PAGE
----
Home Outreach Leaders Articles for Outreach & Missions When No One Showed Up for Church

When No One Showed Up for Church

The two old pastors braved the deep snowfall and made their way to church. They also shared a similar dilemma. It had snowed eight more inches that night, and both of their congregations had recently started a third, and very early, Sunday morning worship service. Neither thought it was a great idea. And, in both congregations, the early service attendance was usually so low only a handful of scattered people were sitting in the sanctuary.

One final thing the two pastors shared in common: On this cold snowy morning, they stood there in front of an empty sanctuary. No one was there. Not even the musicians. It was clear to both of them no one was coming to the worship service.

In spite of those similarities, there was a real difference. David was the pastor at the Fourth Street Bible Church. Justin was the pastor at Holy Family Catholic Church, also on Fourth Street. This meant there were differences in what their sanctuaries looked like, and certainly differences in how they typically dressed during worship. But, for this morning, there was another difference just as inherent in the two distinct approaches to worship: how they reacted to an empty sanctuary.

David waited for awhile, occasionally peering at the still dark street to see if anybody might be coming late. No one was. After a few minutes, David took his Bible and sermon notes, got back in his car and drove to a little coffee shop he knew would be open, even in the snow. He’d go over his notes and be back in plenty of time for the next scheduled worship service.

Justin also felt disappointed. He had hoped at least a few would make it. But, it was time for worship to begin. He went back, and began to enact rituals of putting on the vestments and preparing the elements of the Eucharist. He looked down at his watch. Bowing his head, he began the prayers that would mark the Introit, and walked into the sanctuary and up to the table. He would still say the Mass, at least the essential portions. He would still read Scripture, intone the ancient prayers and celebrate the Eucharist.

If they had met later that day and recounted the events of the morning, it would be perfectly understandable if David had asked, “Why did you go ahead and do the Mass if there was no one there?”

The old priest shrugged and said, “It was the time we announced we’d be doing a Mass.”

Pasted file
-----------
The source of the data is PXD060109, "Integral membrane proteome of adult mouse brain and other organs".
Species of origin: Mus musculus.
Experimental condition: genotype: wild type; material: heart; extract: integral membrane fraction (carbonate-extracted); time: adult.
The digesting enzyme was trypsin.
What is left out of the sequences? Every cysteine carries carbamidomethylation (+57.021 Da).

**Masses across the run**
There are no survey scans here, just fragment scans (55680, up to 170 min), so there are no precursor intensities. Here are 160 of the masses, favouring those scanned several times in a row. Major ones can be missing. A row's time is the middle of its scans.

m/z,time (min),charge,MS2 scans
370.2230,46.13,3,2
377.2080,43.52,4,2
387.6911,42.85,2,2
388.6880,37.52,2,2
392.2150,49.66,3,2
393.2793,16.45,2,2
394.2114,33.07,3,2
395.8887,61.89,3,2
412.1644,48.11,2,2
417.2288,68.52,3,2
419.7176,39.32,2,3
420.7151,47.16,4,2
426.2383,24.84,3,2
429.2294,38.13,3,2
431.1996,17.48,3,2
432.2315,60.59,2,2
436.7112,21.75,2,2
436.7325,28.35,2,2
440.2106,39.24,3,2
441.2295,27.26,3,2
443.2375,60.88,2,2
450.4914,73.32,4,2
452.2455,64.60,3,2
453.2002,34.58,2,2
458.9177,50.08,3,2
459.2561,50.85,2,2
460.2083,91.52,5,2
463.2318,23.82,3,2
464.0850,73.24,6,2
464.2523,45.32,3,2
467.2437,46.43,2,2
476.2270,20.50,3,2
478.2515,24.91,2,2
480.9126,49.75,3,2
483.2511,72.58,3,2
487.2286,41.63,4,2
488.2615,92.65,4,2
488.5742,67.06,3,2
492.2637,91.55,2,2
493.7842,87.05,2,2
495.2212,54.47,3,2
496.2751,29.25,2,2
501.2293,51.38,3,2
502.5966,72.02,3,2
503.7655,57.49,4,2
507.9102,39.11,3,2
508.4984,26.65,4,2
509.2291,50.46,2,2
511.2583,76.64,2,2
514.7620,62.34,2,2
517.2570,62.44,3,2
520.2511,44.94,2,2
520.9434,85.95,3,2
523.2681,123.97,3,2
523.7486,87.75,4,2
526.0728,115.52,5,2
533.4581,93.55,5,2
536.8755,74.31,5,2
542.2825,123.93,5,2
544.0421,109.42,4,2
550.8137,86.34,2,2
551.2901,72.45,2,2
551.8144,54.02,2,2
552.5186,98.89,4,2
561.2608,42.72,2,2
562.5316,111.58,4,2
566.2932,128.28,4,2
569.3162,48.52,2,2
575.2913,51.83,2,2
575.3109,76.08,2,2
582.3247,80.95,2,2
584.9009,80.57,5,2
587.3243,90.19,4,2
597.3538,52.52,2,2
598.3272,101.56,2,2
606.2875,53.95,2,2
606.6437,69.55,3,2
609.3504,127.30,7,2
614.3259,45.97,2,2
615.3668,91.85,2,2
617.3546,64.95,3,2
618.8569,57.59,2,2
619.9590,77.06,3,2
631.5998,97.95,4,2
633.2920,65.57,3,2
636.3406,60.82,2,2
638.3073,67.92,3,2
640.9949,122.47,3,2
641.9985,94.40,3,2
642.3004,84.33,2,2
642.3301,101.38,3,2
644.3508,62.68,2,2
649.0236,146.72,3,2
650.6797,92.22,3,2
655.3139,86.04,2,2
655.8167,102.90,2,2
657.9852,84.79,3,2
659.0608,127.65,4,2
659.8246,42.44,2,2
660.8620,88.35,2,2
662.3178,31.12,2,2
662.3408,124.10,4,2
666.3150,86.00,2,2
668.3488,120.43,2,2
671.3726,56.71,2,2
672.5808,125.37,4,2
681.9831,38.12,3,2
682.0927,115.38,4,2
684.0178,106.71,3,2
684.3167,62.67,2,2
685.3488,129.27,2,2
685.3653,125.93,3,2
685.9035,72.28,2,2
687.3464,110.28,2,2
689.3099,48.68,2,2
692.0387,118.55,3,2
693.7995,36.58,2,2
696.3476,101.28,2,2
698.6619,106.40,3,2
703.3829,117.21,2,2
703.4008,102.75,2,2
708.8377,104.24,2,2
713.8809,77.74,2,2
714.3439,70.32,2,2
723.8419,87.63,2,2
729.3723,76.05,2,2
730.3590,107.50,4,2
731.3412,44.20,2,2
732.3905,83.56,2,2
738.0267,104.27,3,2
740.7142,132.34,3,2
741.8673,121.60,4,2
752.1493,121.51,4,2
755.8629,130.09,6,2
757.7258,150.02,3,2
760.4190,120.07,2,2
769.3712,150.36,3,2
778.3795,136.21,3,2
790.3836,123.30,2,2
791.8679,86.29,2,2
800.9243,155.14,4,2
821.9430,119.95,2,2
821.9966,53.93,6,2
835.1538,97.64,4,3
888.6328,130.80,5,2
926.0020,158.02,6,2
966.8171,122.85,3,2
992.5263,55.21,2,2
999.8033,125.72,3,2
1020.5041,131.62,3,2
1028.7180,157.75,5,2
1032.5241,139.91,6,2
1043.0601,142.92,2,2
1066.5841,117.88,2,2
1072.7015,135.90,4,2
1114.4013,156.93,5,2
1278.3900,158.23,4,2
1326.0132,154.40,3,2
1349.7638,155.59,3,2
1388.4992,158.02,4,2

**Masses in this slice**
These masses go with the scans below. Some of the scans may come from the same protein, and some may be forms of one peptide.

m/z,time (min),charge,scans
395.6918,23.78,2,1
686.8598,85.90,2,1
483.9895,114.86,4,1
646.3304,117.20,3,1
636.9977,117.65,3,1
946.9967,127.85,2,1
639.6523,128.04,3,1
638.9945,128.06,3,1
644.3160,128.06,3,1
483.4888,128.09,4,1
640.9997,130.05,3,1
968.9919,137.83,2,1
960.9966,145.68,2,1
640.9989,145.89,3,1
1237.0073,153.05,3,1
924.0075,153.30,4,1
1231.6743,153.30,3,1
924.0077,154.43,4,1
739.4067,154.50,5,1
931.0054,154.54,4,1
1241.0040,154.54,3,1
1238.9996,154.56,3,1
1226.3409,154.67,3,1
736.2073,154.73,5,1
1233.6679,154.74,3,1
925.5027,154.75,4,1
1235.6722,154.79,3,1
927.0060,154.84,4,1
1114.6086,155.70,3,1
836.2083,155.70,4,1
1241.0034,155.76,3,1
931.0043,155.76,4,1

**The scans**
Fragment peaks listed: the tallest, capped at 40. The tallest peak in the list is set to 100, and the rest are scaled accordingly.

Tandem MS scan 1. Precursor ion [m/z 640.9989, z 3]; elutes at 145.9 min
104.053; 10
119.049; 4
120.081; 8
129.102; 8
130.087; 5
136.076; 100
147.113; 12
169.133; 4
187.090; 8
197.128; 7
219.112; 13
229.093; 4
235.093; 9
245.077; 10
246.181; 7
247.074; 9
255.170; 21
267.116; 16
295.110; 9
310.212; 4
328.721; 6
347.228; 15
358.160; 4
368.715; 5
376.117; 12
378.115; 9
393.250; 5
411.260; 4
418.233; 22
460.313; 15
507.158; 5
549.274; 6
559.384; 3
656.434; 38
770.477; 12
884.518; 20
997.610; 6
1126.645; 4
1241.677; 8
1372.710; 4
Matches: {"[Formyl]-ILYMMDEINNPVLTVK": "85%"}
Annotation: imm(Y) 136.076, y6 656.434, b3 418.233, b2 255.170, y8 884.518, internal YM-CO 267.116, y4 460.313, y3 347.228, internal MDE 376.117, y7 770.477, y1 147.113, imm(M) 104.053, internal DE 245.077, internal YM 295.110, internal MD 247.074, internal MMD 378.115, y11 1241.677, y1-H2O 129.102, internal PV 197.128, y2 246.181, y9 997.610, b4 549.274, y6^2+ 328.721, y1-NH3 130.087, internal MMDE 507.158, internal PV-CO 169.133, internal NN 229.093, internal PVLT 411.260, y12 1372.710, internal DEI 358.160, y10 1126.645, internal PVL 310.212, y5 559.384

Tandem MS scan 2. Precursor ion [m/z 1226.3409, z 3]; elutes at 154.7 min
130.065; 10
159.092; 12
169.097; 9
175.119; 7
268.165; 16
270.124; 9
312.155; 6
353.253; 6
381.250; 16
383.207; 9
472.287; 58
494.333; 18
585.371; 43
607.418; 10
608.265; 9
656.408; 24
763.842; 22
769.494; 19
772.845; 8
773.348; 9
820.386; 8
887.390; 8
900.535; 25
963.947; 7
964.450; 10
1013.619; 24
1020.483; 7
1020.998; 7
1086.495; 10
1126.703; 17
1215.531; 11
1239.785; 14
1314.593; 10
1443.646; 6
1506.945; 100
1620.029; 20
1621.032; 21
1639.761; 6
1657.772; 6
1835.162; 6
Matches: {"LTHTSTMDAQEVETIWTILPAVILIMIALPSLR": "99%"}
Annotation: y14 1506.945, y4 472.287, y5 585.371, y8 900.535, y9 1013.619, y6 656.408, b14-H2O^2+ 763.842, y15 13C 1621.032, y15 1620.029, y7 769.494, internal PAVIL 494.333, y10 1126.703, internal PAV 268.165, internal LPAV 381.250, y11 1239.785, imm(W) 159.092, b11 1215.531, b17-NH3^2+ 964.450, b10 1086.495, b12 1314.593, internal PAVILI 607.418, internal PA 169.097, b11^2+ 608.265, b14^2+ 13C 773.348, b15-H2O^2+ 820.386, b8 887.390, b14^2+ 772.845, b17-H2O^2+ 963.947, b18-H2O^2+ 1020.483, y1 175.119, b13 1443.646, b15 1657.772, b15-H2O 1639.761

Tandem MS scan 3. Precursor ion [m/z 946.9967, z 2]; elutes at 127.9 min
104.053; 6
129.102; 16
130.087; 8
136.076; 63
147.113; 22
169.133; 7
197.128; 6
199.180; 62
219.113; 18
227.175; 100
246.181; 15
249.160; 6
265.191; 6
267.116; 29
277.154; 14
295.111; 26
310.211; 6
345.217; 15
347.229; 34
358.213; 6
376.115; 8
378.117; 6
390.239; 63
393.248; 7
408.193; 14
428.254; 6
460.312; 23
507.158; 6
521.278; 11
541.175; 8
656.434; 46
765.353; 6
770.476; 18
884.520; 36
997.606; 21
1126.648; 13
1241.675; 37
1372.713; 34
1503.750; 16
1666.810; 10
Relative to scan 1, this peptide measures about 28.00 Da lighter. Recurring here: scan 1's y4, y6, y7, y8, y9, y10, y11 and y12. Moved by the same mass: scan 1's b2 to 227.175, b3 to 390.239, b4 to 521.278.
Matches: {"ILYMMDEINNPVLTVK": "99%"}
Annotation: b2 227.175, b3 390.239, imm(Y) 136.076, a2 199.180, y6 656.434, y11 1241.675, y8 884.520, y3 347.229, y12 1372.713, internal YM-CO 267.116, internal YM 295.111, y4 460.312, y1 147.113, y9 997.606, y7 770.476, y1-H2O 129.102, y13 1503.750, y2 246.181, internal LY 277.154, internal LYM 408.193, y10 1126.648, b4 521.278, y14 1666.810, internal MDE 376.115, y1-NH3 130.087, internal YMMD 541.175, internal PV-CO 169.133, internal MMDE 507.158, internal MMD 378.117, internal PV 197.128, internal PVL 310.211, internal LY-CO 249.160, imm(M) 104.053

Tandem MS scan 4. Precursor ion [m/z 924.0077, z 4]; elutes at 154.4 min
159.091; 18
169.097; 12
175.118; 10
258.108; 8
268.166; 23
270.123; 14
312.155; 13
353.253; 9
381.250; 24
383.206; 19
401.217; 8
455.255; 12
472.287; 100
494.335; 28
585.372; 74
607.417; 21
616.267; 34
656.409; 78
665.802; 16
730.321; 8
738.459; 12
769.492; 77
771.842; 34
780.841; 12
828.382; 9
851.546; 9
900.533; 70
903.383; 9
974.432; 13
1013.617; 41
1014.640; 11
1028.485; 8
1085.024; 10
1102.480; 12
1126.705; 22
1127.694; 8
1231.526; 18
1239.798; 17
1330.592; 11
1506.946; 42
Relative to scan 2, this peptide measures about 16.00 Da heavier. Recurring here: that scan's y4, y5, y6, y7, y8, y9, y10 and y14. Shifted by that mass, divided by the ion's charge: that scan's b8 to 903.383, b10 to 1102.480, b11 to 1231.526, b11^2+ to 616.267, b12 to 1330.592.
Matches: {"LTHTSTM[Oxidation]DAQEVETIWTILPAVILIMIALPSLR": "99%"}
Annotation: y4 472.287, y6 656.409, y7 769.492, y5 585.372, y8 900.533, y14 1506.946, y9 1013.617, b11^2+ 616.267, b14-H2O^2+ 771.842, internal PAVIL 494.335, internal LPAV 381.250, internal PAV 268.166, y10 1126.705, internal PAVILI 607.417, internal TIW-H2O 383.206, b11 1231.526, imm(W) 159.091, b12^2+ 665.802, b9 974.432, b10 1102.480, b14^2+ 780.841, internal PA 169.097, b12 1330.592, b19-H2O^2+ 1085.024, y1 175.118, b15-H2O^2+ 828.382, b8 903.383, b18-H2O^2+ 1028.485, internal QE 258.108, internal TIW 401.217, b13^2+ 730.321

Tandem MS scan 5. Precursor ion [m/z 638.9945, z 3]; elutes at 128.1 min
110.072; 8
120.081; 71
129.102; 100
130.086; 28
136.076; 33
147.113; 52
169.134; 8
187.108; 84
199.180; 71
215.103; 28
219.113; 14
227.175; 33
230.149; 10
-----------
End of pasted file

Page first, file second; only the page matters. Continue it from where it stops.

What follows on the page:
“But,” David said, still pressing the question, “no one showed up. There was no one there but you.”

The old priest just smiled, “Ah, but there was.”

Since worship is centrally a service done to the glory and honor of God, the Mass that had been announced for that hour was done. An appointment had been made, and it would be kept.

I can see value in both approaches. The worship of the church is a gathered corporate worship of a community a faith. There is value in understanding the importance of that gathering, even if it were only two or three. But, what about only one?

There is also value in holding fast to the central idea that worship is what we do for God, not for one another. A gathering of a thousand, a hundred, 10 or one should not change that underlying fact. When the old priest is standing there, without musicians or readers or deacons or congregation, he is, even then, not standing alone in a room. The intended audience, though unseen, is still present and, in a phrase borrowed from another sphere of life, the show must go on.

Protestants, like Catholics, acknowledge that God, not the congregation, is the primary audience for which all that is done in worship is performed. It is ultimately something we do for His glory.

I understand David’s reaction. Had my church been nearby, I would probably have been joining him for coffee and comparing sermon notes. I understand David. But, I also understand Father Justin. More than that, I admire his approach. I guess, somewhere inside, as I sip my espresso, I’m thinking he’s probably more right than we are.